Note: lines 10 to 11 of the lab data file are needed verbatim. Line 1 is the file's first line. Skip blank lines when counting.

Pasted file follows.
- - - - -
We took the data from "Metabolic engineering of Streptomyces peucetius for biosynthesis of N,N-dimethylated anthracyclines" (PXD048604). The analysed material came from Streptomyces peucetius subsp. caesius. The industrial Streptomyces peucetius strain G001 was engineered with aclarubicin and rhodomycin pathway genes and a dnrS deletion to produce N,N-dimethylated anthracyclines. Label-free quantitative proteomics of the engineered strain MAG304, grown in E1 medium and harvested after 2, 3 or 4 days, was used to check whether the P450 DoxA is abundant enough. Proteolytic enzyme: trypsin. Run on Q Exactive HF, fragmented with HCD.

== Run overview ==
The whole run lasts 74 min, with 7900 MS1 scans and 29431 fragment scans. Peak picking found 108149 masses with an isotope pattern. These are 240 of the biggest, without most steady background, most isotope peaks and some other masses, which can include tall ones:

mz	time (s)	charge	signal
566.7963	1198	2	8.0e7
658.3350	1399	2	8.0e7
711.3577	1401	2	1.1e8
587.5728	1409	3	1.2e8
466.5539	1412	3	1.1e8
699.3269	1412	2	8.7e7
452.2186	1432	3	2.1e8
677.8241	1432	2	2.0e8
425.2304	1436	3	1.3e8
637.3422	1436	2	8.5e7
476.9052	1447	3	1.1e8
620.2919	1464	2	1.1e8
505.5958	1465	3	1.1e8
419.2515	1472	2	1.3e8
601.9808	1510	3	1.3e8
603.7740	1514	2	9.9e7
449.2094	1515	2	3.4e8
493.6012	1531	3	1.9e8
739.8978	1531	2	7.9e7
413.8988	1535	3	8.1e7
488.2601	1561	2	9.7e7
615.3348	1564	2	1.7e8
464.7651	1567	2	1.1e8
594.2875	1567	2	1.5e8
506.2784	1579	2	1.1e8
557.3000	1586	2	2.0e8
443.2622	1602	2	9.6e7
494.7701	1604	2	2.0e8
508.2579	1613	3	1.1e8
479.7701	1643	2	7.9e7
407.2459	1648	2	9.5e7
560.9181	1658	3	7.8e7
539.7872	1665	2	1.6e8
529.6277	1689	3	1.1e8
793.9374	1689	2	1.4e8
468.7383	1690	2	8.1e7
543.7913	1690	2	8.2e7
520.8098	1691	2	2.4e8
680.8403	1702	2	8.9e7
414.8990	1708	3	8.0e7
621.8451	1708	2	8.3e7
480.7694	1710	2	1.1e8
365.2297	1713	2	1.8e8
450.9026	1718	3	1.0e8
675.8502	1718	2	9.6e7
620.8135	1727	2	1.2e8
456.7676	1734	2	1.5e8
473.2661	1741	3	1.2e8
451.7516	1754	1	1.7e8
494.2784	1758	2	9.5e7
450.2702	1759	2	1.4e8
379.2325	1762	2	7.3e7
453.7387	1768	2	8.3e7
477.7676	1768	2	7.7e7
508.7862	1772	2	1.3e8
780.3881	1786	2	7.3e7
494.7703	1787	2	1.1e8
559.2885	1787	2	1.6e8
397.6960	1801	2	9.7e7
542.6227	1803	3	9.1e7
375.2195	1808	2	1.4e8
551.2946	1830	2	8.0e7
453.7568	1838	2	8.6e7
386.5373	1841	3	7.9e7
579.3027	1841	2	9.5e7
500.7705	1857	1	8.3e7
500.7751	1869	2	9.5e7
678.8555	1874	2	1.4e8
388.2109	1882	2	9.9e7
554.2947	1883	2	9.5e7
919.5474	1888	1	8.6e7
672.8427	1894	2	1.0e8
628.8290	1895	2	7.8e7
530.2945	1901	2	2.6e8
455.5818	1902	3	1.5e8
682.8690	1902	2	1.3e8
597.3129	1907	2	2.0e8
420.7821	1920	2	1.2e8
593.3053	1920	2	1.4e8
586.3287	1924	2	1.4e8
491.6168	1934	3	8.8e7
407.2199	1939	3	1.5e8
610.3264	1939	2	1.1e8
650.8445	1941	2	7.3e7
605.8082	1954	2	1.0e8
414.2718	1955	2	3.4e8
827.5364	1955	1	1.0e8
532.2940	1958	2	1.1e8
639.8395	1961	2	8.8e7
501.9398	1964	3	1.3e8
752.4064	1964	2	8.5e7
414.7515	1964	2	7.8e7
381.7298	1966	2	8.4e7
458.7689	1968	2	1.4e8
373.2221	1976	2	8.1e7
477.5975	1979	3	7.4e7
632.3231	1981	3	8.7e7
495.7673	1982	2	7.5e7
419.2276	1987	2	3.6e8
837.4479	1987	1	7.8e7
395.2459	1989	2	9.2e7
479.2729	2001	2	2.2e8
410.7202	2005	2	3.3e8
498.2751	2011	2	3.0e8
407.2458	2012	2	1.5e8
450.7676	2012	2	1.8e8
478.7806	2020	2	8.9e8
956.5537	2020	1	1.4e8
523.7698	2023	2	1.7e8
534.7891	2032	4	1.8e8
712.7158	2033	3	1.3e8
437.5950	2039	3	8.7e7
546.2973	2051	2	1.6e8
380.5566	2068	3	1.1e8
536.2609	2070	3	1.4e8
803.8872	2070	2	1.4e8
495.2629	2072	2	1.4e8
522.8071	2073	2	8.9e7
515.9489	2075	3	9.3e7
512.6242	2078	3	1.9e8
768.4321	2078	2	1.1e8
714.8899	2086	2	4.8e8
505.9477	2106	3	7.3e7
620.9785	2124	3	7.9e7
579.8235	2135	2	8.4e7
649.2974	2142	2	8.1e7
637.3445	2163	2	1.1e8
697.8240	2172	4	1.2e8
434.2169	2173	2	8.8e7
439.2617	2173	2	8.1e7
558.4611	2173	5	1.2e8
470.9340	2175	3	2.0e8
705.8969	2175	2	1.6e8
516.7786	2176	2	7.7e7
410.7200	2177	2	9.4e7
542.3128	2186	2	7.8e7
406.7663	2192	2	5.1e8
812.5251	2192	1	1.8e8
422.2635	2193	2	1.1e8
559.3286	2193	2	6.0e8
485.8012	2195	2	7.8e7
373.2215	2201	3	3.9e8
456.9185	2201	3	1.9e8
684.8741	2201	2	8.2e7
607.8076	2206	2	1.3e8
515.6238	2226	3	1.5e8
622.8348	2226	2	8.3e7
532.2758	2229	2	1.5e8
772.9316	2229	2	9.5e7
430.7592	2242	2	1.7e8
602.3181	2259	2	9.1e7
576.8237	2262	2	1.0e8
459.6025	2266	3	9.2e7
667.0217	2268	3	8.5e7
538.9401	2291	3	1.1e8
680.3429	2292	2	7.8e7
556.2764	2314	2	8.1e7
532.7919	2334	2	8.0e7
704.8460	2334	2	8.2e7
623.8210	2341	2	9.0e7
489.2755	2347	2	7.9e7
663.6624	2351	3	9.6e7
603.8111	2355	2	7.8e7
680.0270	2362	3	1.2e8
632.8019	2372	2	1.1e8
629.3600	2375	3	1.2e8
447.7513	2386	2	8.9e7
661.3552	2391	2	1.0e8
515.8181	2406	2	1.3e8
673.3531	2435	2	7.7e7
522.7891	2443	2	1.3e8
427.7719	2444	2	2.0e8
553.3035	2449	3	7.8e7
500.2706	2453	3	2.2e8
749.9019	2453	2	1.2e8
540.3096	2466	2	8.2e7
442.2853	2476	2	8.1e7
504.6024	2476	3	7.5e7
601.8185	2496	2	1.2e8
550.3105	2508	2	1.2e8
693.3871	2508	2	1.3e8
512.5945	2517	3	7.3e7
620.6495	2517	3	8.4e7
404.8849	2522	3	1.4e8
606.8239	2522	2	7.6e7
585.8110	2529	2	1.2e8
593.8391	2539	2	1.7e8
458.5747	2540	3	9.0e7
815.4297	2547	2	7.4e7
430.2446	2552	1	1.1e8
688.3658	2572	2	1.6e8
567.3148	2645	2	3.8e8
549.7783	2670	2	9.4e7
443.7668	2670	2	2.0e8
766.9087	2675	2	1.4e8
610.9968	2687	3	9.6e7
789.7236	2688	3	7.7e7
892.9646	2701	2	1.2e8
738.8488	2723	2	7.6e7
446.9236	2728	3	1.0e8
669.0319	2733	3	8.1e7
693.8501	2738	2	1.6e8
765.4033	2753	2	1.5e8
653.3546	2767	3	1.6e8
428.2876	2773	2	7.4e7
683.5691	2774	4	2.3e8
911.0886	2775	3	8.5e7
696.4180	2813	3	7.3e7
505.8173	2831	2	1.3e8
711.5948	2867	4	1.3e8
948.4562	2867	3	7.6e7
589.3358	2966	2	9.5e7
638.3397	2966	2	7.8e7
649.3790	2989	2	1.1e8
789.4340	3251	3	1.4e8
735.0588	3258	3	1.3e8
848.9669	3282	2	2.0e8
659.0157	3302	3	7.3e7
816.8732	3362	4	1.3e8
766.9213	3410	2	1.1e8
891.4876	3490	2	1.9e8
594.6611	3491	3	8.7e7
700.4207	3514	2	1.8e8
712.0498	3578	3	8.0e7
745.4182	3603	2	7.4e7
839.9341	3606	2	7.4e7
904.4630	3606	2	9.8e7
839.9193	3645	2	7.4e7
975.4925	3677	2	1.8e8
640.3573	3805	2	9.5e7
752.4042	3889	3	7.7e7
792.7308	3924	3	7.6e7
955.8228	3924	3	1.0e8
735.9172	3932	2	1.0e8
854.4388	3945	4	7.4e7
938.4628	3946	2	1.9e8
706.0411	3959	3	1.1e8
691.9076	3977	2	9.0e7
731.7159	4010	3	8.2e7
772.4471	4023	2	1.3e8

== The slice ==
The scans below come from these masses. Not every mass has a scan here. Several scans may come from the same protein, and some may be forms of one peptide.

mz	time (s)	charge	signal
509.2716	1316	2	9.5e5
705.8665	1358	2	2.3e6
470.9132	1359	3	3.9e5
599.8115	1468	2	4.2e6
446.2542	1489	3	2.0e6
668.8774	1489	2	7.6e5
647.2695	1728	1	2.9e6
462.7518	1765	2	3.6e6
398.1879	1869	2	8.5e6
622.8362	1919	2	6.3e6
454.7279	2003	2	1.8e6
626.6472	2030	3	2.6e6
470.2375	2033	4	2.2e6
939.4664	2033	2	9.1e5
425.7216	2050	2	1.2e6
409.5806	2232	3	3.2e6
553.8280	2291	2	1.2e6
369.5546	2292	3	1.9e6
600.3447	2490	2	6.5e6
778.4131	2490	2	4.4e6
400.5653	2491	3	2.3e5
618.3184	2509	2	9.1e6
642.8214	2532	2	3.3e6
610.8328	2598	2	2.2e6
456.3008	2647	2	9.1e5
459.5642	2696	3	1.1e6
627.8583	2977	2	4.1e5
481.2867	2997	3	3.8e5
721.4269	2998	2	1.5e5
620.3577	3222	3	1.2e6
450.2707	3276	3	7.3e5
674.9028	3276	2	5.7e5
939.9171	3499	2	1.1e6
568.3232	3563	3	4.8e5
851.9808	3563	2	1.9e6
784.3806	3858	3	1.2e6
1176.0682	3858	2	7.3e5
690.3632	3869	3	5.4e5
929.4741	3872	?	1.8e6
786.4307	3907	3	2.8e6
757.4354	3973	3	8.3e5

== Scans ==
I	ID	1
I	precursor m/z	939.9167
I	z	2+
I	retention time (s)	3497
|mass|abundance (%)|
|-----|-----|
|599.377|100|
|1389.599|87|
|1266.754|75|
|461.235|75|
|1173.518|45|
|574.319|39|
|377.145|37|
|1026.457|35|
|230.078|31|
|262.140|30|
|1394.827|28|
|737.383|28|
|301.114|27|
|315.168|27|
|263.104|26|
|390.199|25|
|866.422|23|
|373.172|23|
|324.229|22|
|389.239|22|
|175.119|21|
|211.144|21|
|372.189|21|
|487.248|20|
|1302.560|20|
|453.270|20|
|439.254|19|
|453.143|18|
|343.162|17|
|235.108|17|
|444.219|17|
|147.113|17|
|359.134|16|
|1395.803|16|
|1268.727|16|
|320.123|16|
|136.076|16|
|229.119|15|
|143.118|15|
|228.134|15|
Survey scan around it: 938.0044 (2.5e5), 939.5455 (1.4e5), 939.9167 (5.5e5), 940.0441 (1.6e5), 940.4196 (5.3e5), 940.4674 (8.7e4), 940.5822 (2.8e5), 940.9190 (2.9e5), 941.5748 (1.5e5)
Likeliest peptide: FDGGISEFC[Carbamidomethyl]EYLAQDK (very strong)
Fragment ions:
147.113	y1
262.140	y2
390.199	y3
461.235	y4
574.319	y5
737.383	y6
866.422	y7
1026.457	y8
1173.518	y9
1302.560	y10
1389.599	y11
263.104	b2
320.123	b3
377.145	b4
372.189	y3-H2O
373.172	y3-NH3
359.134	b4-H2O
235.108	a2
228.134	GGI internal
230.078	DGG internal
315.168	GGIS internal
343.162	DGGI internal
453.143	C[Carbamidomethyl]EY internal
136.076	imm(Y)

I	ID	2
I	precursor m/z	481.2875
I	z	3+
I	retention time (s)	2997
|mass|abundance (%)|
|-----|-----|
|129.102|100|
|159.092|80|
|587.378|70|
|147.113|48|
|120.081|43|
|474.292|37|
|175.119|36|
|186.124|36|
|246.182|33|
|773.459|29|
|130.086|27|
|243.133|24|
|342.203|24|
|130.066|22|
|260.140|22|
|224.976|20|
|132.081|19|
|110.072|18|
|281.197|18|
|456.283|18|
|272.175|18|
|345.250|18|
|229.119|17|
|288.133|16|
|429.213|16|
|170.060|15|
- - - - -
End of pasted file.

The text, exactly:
699.3269	1412	2	8.7e7
452.2186	1432	3	2.1e8